One of the things that is so brilliant about the Book of Mormon Musical is how they nailed some of the musical styles Mormons have used like Saturdays Warrior. This song I Believe is awesome, especially the chorus, in that it sounds so Mormon. If this song had been written and performed by a Mormon, with humility and seriousness, there really would be nothing wrong with it. It is doctrinally sound. https://m.youtube.com/watch?v=xlbDHejQFV4

    1. Haha, yeah, that song is great. I still need to see the actual show sometime. I've only seen a few youtube clips and such, but it looks pretty fantastic.

      Although, it's no longer entirely doctrinally sound. The getting-your-own-planet thing...I don't know that we teach that!

      Saturday's Warrior had some hilariously awful stuff in it. I still occasionally get some of those songs stuck in my head for no apparent reason.

    2. Actually, my wife and I were both taught all our lives that we will get our own planets (worlds). I'm surprised you weren't.

      This is from the church's own site: https://www.lds.org/manual/gospel-fundamentals/chapter-36-eternal-life?lang=eng

      This is taken from the Celestial Kingdom section:

      "They will receive everything our Father in Heaven has and will become like Him. They will even be able to have spirit children and make new worlds for them to live on, and do all the things our Father in Heaven has done. "

      The part that is a little off is saying God lives on Kolob rather than a planet near Kolob, but even Mormons make that minor error.

    3. I was taught that, but I don't remember how "officially" it was taught. And it didn't come up very often. I definitely believed it, though, because I'd occasionally think about what cool things I'd do with my planet, like it would be the biggest game of Sim City ever.

      I was thinking of this when I said we don't teach that: http://www.mormonnewsroom.org/article/mormonism-101#C13

      Interesting how we both have links to official church sites to support opposing concepts...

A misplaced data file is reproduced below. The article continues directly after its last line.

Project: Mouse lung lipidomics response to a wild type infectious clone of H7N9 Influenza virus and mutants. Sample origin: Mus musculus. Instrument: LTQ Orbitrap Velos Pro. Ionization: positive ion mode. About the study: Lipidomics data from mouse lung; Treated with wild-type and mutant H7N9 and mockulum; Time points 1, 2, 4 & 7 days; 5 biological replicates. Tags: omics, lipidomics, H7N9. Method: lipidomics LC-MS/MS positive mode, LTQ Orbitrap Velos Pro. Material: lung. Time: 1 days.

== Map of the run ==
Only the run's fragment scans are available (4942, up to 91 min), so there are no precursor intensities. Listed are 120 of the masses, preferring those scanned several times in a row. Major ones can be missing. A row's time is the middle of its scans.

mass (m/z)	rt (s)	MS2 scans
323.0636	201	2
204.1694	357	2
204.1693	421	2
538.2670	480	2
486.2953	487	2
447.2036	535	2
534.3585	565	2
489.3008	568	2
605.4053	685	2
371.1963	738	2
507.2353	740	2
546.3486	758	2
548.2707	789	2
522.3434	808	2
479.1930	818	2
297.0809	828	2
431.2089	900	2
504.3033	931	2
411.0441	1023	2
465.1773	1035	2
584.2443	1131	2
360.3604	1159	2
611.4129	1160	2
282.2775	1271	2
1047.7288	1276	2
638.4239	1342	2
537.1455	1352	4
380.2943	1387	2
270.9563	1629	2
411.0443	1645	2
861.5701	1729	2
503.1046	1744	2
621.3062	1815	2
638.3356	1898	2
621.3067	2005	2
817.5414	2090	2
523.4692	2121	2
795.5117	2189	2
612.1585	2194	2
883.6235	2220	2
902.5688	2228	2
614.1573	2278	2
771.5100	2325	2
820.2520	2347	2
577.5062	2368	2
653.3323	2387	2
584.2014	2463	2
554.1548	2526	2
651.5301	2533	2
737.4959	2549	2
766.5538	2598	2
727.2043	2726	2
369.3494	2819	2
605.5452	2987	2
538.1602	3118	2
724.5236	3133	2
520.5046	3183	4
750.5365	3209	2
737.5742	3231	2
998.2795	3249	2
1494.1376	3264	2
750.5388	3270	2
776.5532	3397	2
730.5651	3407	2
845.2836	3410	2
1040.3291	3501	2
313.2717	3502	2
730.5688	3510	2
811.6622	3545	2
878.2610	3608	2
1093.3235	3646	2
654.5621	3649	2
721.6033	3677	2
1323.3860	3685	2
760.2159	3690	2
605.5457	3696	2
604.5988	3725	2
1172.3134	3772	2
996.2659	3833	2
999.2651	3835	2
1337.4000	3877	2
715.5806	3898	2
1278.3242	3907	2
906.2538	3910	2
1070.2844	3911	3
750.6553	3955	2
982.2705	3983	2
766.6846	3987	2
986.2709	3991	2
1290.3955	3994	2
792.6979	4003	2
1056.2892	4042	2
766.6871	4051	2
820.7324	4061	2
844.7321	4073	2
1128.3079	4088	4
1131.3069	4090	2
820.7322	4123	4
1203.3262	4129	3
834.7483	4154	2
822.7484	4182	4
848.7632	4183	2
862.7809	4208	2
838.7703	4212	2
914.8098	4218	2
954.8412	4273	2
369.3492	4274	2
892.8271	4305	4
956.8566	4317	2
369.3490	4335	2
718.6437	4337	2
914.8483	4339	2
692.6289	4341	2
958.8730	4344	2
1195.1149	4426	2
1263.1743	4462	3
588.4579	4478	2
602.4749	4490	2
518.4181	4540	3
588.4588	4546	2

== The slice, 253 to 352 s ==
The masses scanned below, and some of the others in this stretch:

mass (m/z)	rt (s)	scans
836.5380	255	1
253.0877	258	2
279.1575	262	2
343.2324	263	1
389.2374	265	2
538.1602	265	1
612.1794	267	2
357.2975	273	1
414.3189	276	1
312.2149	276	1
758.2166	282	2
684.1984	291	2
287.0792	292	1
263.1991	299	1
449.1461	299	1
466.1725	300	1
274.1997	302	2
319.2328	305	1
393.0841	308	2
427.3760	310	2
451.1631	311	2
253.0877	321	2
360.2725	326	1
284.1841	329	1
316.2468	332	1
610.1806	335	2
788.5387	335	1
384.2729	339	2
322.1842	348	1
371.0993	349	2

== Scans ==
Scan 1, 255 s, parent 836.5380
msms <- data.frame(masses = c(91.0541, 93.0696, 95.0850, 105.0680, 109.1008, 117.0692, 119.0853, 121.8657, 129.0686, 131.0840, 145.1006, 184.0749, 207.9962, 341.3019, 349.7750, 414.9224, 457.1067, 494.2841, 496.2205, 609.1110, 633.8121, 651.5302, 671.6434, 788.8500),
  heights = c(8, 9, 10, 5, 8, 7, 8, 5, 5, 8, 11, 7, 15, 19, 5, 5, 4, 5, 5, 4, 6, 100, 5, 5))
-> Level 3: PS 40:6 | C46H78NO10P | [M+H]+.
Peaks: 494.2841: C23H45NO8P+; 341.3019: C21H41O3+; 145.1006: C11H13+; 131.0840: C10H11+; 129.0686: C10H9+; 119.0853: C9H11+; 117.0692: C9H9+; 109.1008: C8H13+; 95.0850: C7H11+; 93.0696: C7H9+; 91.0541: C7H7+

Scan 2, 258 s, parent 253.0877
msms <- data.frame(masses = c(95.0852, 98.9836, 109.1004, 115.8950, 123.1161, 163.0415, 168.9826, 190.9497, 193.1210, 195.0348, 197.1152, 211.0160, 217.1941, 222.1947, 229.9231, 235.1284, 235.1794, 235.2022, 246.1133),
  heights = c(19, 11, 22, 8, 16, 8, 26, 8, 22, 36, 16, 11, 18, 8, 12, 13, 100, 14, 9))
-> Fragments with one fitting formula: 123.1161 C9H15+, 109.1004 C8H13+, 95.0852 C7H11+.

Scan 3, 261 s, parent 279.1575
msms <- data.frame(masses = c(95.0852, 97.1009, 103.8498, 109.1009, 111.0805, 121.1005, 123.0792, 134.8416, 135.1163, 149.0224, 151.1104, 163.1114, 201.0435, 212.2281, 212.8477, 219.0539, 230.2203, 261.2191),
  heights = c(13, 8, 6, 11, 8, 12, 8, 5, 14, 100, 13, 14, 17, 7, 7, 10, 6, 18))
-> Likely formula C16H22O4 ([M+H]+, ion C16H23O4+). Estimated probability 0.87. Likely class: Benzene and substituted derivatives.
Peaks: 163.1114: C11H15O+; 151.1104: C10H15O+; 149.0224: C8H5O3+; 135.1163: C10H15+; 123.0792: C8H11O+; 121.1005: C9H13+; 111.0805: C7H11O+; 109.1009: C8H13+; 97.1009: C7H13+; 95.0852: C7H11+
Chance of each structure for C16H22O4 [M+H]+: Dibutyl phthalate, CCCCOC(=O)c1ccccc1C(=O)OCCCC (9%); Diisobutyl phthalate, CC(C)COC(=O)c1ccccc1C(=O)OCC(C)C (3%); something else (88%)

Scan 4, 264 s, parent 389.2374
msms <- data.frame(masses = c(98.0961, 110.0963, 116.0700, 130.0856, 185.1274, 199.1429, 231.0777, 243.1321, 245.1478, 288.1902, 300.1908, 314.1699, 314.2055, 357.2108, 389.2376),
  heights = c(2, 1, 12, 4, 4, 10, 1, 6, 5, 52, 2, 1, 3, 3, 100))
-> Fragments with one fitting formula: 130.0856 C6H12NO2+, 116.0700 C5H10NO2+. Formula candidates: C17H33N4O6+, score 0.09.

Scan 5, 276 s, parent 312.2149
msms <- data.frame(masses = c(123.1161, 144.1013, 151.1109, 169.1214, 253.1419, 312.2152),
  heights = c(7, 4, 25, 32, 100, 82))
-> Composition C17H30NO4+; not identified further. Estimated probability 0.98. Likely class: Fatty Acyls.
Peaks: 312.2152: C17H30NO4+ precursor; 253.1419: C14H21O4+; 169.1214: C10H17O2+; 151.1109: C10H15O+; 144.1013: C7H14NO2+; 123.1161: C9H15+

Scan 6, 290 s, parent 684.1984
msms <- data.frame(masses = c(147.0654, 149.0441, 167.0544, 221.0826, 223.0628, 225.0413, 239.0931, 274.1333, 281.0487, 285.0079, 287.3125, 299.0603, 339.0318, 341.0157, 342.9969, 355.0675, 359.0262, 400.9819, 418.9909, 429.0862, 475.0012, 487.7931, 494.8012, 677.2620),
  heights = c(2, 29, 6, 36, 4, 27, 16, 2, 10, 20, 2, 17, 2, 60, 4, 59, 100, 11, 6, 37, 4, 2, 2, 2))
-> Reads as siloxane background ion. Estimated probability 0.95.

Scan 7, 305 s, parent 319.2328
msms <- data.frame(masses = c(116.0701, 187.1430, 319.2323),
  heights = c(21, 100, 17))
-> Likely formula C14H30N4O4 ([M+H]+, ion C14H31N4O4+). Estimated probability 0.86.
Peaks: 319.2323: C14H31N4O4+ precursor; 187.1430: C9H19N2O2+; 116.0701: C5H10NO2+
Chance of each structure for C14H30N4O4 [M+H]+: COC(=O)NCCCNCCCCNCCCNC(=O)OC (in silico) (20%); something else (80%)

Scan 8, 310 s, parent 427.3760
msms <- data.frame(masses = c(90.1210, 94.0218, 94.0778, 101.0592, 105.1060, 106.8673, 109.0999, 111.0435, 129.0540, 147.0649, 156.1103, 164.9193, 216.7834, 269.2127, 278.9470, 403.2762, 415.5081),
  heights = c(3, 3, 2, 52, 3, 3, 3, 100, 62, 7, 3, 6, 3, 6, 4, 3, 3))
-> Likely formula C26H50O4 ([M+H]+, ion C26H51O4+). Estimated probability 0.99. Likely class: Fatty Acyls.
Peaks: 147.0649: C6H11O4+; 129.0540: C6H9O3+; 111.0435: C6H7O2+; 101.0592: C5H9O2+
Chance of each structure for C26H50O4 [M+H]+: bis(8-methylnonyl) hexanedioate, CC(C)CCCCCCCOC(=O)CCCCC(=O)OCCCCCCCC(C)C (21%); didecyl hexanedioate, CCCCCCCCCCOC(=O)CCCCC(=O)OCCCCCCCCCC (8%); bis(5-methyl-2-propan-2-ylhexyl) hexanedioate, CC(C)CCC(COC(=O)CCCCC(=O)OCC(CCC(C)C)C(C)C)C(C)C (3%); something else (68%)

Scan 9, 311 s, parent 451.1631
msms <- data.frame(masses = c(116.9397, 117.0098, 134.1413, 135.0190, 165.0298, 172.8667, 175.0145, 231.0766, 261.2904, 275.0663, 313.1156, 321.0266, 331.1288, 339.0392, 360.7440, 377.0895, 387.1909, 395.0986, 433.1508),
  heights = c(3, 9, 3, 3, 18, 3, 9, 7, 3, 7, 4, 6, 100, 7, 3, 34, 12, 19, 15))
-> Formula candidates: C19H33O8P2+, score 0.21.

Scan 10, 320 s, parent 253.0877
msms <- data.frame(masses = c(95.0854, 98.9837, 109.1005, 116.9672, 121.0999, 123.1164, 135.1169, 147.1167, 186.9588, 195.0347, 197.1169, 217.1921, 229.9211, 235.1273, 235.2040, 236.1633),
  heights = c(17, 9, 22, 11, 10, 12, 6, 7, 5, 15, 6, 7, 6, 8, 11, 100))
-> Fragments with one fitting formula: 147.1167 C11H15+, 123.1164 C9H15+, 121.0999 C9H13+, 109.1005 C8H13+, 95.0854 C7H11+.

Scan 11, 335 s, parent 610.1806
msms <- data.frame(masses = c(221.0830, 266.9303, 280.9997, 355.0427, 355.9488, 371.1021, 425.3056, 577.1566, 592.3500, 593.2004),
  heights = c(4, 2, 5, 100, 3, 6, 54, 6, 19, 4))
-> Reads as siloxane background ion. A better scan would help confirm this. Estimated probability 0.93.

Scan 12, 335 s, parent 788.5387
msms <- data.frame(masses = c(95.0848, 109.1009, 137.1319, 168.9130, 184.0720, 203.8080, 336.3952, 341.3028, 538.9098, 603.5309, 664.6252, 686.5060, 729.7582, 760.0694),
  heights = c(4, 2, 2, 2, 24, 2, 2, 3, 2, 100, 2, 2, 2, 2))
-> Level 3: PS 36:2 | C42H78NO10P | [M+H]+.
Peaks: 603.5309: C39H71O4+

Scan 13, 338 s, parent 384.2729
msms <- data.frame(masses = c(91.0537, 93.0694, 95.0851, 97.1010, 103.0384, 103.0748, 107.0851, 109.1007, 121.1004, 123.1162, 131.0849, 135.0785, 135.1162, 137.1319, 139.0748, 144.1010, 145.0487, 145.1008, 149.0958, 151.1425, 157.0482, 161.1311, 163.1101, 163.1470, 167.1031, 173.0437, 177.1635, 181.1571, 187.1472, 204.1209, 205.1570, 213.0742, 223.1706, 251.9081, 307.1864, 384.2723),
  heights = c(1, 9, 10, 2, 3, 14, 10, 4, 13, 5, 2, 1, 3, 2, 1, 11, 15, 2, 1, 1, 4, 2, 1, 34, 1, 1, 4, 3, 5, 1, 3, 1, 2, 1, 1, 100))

4. So the Gospel Fundamentals manual published by the church is wrong or else World doesn't equal planet. Just goes to show that even Mormon leadership at the highest levels don't know what the hell the church teachings are and that they're willing to spin almost everything and take both sides of issues in order to keep up appearances. It's these types of inconsistencies that kinda piss me off and led me to distrust the leadership.

      And, since they really don know what the teachings are, I'd have to say I think the song is right when it says "Mormons just believe."

    5. Honestly, I'm betting that it's a PR semantics thing. I'm sure the church still teaches that we'll get our own planets, but it's a "when you say it like that it sounds crazy" thing. So on Mormon Newsroom, they refute specifically the planet thing and hope people don't realize that the "worlds" thing is legit and associate Mormons with Scientology-esque scifi theology.

    6. I think you're right. They can spin however they want and the general authorities can stay clear of it all. I was reading other stuff from your link and was amazed at how close to the line of deception they get. For example:

      Can man become gods. They basically say no. But a prophet once said: "As man is, God once was. As God is, man may become." Seems pretty clear to me.

      Where was the Garden of Eden? Their explanation: It doesn't matter. The atonement matters.

      Do we believe in polygamy? They say no, but actually many members firmly believe it'll come back. However, even though nobody lives it now, many men are sealed to additional wives if their wife dies, and they fully intend to be married to all of them in the next life. Examples: Nelson and Oaks.

      I could go on...

    7. Those are some excellent examples!